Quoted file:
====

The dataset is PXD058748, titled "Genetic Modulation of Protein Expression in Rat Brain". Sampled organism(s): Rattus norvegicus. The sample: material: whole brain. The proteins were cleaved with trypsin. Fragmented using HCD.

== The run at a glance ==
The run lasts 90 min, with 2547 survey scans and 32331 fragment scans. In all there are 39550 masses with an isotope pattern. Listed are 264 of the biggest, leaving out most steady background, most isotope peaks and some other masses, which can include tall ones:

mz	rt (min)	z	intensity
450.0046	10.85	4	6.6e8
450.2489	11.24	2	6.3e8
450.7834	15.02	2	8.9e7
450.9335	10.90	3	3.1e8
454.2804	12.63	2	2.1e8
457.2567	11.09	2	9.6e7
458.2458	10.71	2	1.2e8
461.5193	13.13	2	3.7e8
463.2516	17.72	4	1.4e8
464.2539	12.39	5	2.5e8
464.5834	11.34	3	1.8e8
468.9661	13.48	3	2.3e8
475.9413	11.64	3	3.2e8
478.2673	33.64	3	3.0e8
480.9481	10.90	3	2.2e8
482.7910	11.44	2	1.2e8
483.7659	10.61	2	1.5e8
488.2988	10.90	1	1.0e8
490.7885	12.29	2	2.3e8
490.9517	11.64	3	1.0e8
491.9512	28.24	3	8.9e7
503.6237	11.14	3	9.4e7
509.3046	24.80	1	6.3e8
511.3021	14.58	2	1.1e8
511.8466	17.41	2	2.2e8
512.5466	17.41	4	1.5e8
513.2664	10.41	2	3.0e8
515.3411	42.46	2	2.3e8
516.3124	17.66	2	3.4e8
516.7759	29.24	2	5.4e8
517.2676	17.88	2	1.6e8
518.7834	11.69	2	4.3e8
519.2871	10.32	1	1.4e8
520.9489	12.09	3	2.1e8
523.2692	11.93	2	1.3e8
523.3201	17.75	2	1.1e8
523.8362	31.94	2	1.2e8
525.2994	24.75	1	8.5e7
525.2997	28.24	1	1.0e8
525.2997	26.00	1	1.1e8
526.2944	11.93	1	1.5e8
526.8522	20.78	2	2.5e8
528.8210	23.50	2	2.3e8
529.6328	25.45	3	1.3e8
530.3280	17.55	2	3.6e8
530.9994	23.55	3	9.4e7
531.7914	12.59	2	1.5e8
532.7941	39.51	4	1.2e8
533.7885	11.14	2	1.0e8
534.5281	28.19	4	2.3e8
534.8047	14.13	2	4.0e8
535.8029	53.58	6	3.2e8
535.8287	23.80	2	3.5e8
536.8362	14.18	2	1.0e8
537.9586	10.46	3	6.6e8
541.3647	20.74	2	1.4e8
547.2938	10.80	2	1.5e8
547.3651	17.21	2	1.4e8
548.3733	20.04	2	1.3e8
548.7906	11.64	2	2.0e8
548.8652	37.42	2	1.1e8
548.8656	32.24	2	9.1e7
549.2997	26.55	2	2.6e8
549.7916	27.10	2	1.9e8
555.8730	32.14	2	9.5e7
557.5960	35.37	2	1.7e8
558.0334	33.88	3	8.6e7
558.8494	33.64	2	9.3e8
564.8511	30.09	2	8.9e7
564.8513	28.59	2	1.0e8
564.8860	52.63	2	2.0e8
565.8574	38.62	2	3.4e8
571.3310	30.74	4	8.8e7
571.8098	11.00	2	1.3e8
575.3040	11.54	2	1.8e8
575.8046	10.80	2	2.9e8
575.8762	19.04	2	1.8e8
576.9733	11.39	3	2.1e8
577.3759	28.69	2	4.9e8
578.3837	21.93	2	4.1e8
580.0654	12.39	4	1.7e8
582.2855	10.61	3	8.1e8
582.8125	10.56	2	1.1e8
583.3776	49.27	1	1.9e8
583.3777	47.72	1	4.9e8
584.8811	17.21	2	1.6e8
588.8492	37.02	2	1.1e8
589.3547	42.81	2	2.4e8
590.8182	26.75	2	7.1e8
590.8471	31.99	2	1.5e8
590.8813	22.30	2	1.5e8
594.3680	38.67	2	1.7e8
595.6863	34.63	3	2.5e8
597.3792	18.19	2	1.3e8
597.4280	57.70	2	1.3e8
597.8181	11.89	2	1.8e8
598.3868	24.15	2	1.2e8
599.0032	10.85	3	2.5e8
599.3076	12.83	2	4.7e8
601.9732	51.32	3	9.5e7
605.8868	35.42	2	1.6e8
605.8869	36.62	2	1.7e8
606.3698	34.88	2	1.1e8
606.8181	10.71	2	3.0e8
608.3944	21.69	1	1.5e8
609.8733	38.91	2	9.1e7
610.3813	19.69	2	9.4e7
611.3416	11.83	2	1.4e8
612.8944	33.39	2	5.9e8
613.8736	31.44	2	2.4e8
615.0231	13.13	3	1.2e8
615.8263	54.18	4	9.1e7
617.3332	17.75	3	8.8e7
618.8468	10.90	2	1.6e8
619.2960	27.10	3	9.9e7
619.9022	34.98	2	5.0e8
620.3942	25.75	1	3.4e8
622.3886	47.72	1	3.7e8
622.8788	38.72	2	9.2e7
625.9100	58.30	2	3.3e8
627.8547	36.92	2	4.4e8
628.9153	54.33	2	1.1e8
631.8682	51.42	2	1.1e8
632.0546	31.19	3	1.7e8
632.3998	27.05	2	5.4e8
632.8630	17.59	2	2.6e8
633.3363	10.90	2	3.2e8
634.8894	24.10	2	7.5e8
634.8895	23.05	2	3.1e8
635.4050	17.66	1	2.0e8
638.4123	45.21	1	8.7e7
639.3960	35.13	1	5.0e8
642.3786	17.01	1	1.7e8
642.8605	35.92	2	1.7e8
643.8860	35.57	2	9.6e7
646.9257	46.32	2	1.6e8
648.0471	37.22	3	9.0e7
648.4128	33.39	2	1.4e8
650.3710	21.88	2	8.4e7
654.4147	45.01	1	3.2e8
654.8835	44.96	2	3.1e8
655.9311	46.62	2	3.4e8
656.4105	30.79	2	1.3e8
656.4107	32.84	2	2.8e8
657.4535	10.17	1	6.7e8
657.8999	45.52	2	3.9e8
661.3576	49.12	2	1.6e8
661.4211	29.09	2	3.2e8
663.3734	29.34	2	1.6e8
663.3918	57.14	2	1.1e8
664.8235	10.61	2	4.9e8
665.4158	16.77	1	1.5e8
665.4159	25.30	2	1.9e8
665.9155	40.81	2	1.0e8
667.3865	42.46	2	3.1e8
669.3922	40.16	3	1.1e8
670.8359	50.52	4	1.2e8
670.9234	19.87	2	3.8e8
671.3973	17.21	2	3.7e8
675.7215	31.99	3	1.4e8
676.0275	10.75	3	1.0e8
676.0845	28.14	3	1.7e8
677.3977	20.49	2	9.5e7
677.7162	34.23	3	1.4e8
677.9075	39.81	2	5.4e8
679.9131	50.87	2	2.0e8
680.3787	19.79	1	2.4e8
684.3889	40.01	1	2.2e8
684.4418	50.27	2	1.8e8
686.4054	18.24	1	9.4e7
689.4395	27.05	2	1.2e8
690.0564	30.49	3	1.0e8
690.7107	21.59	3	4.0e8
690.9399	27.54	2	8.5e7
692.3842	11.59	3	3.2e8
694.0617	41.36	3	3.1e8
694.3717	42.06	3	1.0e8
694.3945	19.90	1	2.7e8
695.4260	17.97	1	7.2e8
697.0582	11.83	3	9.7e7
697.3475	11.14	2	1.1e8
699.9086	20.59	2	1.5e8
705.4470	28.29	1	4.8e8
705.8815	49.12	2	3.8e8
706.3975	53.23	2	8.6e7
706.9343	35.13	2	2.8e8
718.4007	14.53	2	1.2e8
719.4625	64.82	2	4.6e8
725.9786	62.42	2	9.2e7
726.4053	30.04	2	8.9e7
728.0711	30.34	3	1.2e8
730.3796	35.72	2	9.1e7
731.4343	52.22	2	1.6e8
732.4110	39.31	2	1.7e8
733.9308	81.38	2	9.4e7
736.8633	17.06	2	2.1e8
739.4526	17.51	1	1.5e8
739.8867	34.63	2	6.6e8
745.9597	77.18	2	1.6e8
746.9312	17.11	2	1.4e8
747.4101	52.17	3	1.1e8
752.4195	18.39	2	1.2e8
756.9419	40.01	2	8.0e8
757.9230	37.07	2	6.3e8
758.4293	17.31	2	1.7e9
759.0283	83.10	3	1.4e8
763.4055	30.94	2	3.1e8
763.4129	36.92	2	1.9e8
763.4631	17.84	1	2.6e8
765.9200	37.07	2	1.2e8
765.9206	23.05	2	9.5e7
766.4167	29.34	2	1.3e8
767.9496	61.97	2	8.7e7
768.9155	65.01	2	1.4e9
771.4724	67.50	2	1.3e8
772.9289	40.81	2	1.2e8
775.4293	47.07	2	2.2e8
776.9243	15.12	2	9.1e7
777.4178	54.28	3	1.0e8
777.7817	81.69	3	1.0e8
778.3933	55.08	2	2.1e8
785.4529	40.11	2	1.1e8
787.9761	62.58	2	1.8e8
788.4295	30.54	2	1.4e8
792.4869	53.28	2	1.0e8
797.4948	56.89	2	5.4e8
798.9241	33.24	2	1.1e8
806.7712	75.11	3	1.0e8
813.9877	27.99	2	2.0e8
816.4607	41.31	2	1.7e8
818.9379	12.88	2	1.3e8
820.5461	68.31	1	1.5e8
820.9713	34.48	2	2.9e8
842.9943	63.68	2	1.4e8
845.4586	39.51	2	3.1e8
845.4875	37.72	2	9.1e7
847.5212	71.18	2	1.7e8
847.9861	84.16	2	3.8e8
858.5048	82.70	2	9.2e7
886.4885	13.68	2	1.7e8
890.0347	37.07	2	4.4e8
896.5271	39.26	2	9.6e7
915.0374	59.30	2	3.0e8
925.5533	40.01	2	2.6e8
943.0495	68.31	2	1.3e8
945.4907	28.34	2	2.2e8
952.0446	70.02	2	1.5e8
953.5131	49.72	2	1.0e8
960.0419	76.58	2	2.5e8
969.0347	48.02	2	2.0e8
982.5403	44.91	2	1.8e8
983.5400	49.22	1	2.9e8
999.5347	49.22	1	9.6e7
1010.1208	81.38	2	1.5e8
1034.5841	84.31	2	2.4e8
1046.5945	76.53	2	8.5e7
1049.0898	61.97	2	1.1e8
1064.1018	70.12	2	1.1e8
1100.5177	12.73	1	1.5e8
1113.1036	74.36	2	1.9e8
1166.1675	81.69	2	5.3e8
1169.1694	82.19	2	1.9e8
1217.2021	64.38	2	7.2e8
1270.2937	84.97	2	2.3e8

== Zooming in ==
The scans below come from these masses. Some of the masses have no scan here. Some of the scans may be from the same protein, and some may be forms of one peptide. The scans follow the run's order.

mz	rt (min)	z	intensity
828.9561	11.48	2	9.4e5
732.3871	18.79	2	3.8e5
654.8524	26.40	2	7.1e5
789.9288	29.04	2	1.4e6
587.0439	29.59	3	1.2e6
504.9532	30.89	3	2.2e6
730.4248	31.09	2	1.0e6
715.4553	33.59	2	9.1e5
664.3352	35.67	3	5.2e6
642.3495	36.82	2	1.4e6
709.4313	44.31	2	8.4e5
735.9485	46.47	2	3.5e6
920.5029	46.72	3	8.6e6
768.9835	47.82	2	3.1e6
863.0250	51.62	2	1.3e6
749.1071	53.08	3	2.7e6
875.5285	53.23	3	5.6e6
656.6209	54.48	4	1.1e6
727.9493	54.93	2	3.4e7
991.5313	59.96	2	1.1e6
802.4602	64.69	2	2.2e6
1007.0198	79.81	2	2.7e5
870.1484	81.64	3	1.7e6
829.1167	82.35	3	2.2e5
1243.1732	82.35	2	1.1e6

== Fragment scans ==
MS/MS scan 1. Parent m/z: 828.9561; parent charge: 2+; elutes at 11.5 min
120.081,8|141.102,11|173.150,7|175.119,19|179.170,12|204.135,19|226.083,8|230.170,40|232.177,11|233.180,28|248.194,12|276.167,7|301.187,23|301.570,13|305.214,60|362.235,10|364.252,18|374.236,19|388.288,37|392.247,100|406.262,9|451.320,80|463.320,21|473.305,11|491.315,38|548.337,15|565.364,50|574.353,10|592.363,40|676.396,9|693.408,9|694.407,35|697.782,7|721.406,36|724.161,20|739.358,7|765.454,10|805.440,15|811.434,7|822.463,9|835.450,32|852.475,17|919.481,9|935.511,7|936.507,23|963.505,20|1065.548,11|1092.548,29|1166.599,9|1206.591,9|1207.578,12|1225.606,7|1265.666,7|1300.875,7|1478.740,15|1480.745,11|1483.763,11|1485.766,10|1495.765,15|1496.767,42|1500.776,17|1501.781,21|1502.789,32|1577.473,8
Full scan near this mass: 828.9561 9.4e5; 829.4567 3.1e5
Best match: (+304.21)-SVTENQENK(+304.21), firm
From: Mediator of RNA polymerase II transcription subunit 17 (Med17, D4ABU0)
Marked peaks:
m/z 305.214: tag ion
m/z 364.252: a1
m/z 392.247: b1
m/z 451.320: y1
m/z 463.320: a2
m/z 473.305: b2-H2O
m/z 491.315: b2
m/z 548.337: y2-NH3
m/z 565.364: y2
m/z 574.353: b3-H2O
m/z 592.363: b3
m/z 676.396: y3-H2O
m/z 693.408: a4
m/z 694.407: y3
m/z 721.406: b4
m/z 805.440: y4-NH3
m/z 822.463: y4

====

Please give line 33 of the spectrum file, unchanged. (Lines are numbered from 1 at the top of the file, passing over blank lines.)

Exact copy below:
516.3124	17.66	2	3.4e8